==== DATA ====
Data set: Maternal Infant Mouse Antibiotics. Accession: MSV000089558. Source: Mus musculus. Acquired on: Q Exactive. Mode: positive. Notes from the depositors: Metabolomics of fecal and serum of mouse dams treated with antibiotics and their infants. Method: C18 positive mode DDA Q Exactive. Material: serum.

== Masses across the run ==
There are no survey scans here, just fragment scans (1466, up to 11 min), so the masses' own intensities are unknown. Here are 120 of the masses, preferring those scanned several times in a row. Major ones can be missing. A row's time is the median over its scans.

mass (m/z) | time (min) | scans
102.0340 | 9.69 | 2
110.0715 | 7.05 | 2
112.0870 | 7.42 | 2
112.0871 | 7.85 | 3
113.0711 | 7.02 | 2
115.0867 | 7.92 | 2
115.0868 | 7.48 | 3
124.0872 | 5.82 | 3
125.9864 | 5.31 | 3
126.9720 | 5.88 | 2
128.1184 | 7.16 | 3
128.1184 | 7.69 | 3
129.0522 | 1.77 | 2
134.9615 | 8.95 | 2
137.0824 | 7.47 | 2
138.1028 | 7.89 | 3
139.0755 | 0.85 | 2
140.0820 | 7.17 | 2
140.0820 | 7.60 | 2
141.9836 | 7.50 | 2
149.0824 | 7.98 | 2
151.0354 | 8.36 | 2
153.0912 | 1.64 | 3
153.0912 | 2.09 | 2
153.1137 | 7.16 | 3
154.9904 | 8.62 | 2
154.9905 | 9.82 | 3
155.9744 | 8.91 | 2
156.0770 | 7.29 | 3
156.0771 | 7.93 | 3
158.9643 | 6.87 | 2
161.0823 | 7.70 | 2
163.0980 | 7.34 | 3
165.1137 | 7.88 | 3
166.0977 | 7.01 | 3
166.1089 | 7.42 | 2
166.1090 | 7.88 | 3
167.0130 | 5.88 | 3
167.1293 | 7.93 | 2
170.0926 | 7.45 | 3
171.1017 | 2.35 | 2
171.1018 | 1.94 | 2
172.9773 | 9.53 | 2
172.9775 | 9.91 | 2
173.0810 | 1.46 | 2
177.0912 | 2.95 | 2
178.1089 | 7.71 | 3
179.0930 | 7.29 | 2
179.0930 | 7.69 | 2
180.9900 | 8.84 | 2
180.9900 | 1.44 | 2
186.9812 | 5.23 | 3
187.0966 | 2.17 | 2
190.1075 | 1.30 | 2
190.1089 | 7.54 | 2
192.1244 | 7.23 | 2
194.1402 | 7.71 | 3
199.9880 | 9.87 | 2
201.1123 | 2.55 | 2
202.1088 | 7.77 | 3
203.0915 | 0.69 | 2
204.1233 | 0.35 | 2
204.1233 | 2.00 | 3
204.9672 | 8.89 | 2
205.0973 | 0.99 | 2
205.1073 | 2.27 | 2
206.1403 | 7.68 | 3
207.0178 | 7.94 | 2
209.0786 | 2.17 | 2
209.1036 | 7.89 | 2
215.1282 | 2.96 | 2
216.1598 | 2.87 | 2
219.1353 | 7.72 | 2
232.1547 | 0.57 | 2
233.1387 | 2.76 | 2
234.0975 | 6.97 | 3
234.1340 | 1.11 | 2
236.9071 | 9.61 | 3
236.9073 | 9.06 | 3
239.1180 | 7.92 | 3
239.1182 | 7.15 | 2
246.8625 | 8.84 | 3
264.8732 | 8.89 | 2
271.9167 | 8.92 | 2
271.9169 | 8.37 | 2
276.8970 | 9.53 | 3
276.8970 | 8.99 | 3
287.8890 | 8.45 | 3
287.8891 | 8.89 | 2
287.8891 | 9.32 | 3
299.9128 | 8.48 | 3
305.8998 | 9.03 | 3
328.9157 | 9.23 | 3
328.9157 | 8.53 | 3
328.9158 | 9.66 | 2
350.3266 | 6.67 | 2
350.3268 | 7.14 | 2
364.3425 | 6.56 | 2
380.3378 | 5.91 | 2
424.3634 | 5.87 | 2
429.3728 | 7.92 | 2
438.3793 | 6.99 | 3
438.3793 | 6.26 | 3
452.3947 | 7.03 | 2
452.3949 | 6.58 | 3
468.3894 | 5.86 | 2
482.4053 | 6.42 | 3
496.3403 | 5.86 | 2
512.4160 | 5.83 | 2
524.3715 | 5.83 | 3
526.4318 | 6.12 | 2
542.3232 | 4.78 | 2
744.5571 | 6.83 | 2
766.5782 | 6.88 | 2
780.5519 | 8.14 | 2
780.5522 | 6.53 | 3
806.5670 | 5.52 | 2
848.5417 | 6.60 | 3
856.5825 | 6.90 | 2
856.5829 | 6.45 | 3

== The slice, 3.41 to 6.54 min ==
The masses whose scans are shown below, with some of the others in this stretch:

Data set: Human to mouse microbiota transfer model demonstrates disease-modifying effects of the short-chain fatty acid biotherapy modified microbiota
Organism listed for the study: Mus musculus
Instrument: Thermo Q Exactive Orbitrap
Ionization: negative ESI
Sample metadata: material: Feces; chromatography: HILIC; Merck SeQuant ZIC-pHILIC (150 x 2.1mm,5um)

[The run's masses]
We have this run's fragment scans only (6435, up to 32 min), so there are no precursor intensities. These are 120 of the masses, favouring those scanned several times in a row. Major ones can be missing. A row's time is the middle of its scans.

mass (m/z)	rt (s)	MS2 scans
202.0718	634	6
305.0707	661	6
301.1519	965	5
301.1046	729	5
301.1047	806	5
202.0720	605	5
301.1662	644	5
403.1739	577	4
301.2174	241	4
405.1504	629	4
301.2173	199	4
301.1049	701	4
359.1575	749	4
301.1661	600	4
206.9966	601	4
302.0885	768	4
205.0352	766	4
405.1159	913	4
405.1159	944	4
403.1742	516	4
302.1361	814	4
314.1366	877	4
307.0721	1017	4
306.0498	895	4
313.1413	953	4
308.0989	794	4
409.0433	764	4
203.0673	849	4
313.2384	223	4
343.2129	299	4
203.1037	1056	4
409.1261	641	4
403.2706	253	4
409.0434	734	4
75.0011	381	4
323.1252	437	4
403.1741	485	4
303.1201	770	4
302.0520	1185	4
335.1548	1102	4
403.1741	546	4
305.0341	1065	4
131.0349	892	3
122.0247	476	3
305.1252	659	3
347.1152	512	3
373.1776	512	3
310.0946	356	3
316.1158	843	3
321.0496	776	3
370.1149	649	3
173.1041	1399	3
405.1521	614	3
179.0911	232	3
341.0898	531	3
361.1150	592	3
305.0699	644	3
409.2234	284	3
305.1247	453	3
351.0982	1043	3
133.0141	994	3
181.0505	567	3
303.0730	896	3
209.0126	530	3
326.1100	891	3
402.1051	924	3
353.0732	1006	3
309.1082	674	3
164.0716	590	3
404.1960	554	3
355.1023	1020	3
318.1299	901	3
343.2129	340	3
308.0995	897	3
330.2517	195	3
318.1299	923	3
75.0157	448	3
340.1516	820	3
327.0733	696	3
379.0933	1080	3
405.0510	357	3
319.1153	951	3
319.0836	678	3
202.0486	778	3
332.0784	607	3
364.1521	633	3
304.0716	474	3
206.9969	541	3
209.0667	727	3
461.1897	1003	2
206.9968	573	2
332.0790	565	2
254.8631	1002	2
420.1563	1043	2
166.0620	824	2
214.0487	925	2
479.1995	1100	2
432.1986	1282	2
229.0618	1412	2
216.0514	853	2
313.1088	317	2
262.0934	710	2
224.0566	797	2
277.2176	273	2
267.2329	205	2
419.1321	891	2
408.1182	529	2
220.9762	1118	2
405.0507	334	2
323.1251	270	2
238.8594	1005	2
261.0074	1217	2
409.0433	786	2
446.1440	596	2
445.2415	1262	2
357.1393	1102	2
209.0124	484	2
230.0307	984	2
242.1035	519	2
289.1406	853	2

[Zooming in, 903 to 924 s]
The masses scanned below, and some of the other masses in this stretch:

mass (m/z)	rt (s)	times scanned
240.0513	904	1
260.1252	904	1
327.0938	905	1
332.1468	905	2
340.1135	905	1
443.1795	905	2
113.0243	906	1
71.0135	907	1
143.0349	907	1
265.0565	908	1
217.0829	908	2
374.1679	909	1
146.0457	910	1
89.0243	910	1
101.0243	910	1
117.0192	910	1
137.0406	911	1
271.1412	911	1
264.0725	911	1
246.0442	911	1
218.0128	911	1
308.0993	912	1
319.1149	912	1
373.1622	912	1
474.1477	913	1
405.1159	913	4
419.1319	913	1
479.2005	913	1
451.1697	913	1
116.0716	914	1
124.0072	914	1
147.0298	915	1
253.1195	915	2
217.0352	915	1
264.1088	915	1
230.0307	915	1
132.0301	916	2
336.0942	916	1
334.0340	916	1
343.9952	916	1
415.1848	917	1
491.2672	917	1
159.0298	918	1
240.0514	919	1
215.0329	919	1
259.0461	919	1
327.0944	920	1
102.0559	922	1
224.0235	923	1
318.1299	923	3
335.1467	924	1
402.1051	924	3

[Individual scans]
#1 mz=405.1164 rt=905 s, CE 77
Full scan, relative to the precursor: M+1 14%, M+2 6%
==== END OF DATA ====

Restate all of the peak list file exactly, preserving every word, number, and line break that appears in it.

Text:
Data set: Maternal Infant Mouse Antibiotics. Accession: MSV000089558. Source: Mus musculus. Acquired on: Q Exactive. Mode: positive. Notes from the depositors: Metabolomics of fecal and serum of mouse dams treated with antibiotics and their infants. Method: C18 positive mode DDA Q Exactive. Material: serum.

== Masses across the run ==
There are no survey scans here, just fragment scans (1466, up to 11 min), so the masses' own intensities are unknown. Here are 120 of the masses, preferring those scanned several times in a row. Major ones can be missing. A row's time is the median over its scans.

mass (m/z) | time (min) | scans
102.0340 | 9.69 | 2
110.0715 | 7.05 | 2
112.0870 | 7.42 | 2
112.0871 | 7.85 | 3
113.0711 | 7.02 | 2
115.0867 | 7.92 | 2
115.0868 | 7.48 | 3
124.0872 | 5.82 | 3
125.9864 | 5.31 | 3
126.9720 | 5.88 | 2
128.1184 | 7.16 | 3
128.1184 | 7.69 | 3
129.0522 | 1.77 | 2
134.9615 | 8.95 | 2
137.0824 | 7.47 | 2
138.1028 | 7.89 | 3
139.0755 | 0.85 | 2
140.0820 | 7.17 | 2
140.0820 | 7.60 | 2
141.9836 | 7.50 | 2
149.0824 | 7.98 | 2
151.0354 | 8.36 | 2
153.0912 | 1.64 | 3
153.0912 | 2.09 | 2
153.1137 | 7.16 | 3
154.9904 | 8.62 | 2
154.9905 | 9.82 | 3
155.9744 | 8.91 | 2
156.0770 | 7.29 | 3
156.0771 | 7.93 | 3
158.9643 | 6.87 | 2
161.0823 | 7.70 | 2
163.0980 | 7.34 | 3
165.1137 | 7.88 | 3
166.0977 | 7.01 | 3
166.1089 | 7.42 | 2
166.1090 | 7.88 | 3
167.0130 | 5.88 | 3
167.1293 | 7.93 | 2
170.0926 | 7.45 | 3
171.1017 | 2.35 | 2
171.1018 | 1.94 | 2
172.9773 | 9.53 | 2
172.9775 | 9.91 | 2
173.0810 | 1.46 | 2
177.0912 | 2.95 | 2
178.1089 | 7.71 | 3
179.0930 | 7.29 | 2
179.0930 | 7.69 | 2
180.9900 | 8.84 | 2
180.9900 | 1.44 | 2
186.9812 | 5.23 | 3
187.0966 | 2.17 | 2
190.1075 | 1.30 | 2
190.1089 | 7.54 | 2
192.1244 | 7.23 | 2
194.1402 | 7.71 | 3
199.9880 | 9.87 | 2
201.1123 | 2.55 | 2
202.1088 | 7.77 | 3
203.0915 | 0.69 | 2
204.1233 | 0.35 | 2
204.1233 | 2.00 | 3
204.9672 | 8.89 | 2
205.0973 | 0.99 | 2
205.1073 | 2.27 | 2
206.1403 | 7.68 | 3
207.0178 | 7.94 | 2
209.0786 | 2.17 | 2
209.1036 | 7.89 | 2
215.1282 | 2.96 | 2
216.1598 | 2.87 | 2
219.1353 | 7.72 | 2
232.1547 | 0.57 | 2
233.1387 | 2.76 | 2
234.0975 | 6.97 | 3
234.1340 | 1.11 | 2
236.9071 | 9.61 | 3
236.9073 | 9.06 | 3
239.1180 | 7.92 | 3
239.1182 | 7.15 | 2
246.8625 | 8.84 | 3
264.8732 | 8.89 | 2
271.9167 | 8.92 | 2
271.9169 | 8.37 | 2
276.8970 | 9.53 | 3
276.8970 | 8.99 | 3
287.8890 | 8.45 | 3
287.8891 | 8.89 | 2
287.8891 | 9.32 | 3
299.9128 | 8.48 | 3
305.8998 | 9.03 | 3
328.9157 | 9.23 | 3
328.9157 | 8.53 | 3
328.9158 | 9.66 | 2
350.3266 | 6.67 | 2
350.3268 | 7.14 | 2
364.3425 | 6.56 | 2
380.3378 | 5.91 | 2
424.3634 | 5.87 | 2
429.3728 | 7.92 | 2
438.3793 | 6.99 | 3
438.3793 | 6.26 | 3
452.3947 | 7.03 | 2
452.3949 | 6.58 | 3
468.3894 | 5.86 | 2
482.4053 | 6.42 | 3
496.3403 | 5.86 | 2
512.4160 | 5.83 | 2
524.3715 | 5.83 | 3
526.4318 | 6.12 | 2
542.3232 | 4.78 | 2
744.5571 | 6.83 | 2
766.5782 | 6.88 | 2
780.5519 | 8.14 | 2
780.5522 | 6.53 | 3
806.5670 | 5.52 | 2
848.5417 | 6.60 | 3
856.5825 | 6.90 | 2
856.5829 | 6.45 | 3

== The slice, 3.41 to 6.54 min ==
The masses whose scans are shown below, with some of the others in this stretch:

Data set: Human to mouse microbiota transfer model demonstrates disease-modifying effects of the short-chain fatty acid biotherapy modified microbiota
Organism listed for the study: Mus musculus
Instrument: Thermo Q Exactive Orbitrap
Ionization: negative ESI
Sample metadata: material: Feces; chromatography: HILIC; Merck SeQuant ZIC-pHILIC (150 x 2.1mm,5um)

[The run's masses]
We have this run's fragment scans only (6435, up to 32 min), so there are no precursor intensities. These are 120 of the masses, favouring those scanned several times in a row. Major ones can be missing. A row's time is the middle of its scans.

mass (m/z)	rt (s)	MS2 scans
202.0718	634	6
305.0707	661	6
301.1519	965	5
301.1046	729	5
301.1047	806	5
202.0720	605	5
301.1662	644	5
403.1739	577	4
301.2174	241	4
405.1504	629	4
301.2173	199	4
301.1049	701	4
359.1575	749	4
301.1661	600	4
206.9966	601	4
302.0885	768	4
205.0352	766	4
405.1159	913	4
405.1159	944	4
403.1742	516	4
302.1361	814	4
314.1366	877	4
307.0721	1017	4
306.0498	895	4
313.1413	953	4
308.0989	794	4
409.0433	764	4
203.0673	849	4
313.2384	223	4
343.2129	299	4
203.1037	1056	4
409.1261	641	4
403.2706	253	4
409.0434	734	4
75.0011	381	4
323.1252	437	4
403.1741	485	4
303.1201	770	4
302.0520	1185	4
335.1548	1102	4
403.1741	546	4
305.0341	1065	4
131.0349	892	3
122.0247	476	3
305.1252	659	3
347.1152	512	3
373.1776	512	3
310.0946	356	3
316.1158	843	3
321.0496	776	3
370.1149	649	3
173.1041	1399	3
405.1521	614	3
179.0911	232	3
341.0898	531	3
361.1150	592	3
305.0699	644	3
409.2234	284	3
305.1247	453	3
351.0982	1043	3
133.0141	994	3
181.0505	567	3
303.0730	896	3
209.0126	530	3
326.1100	891	3
402.1051	924	3
353.0732	1006	3
309.1082	674	3
164.0716	590	3
404.1960	554	3
355.1023	1020	3
318.1299	901	3
343.2129	340	3
308.0995	897	3
330.2517	195	3
318.1299	923	3
75.0157	448	3
340.1516	820	3
327.0733	696	3
379.0933	1080	3
405.0510	357	3
319.1153	951	3
319.0836	678	3
202.0486	778	3
332.0784	607	3
364.1521	633	3
304.0716	474	3
206.9969	541	3
209.0667	727	3
461.1897	1003	2
206.9968	573	2
332.0790	565	2
254.8631	1002	2
420.1563	1043	2
166.0620	824	2
214.0487	925	2
479.1995	1100	2
432.1986	1282	2
229.0618	1412	2
216.0514	853	2
313.1088	317	2
262.0934	710	2
224.0566	797	2
277.2176	273	2
267.2329	205	2
419.1321	891	2
408.1182	529	2
220.9762	1118	2
405.0507	334	2
323.1251	270	2
238.8594	1005	2
261.0074	1217	2
409.0433	786	2
446.1440	596	2
445.2415	1262	2
357.1393	1102	2
209.0124	484	2
230.0307	984	2
242.1035	519	2
289.1406	853	2

[Zooming in, 903 to 924 s]
The masses scanned below, and some of the other masses in this stretch:

mass (m/z)	rt (s)	times scanned
240.0513	904	1
260.1252	904	1
327.0938	905	1
332.1468	905	2
340.1135	905	1
443.1795	905	2
113.0243	906	1
71.0135	907	1
143.0349	907	1
265.0565	908	1
217.0829	908	2
374.1679	909	1
146.0457	910	1
89.0243	910	1
101.0243	910	1
117.0192	910	1
137.0406	911	1
271.1412	911	1
264.0725	911	1
246.0442	911	1
218.0128	911	1
308.0993	912	1
319.1149	912	1
373.1622	912	1
474.1477	913	1
405.1159	913	4
419.1319	913	1
479.2005	913	1
451.1697	913	1
116.0716	914	1
124.0072	914	1
147.0298	915	1
253.1195	915	2
217.0352	915	1
264.1088	915	1
230.0307	915	1
132.0301	916	2
336.0942	916	1
334.0340	916	1
343.9952	916	1
415.1848	917	1
491.2672	917	1
159.0298	918	1
240.0514	919	1
215.0329	919	1
259.0461	919	1
327.0944	920	1
102.0559	922	1
224.0235	923	1
318.1299	923	3
335.1467	924	1
402.1051	924	3

[Individual scans]
#1 mz=405.1164 rt=905 s, CE 77
Full scan, relative to the precursor: M+1 14%, M+2 6%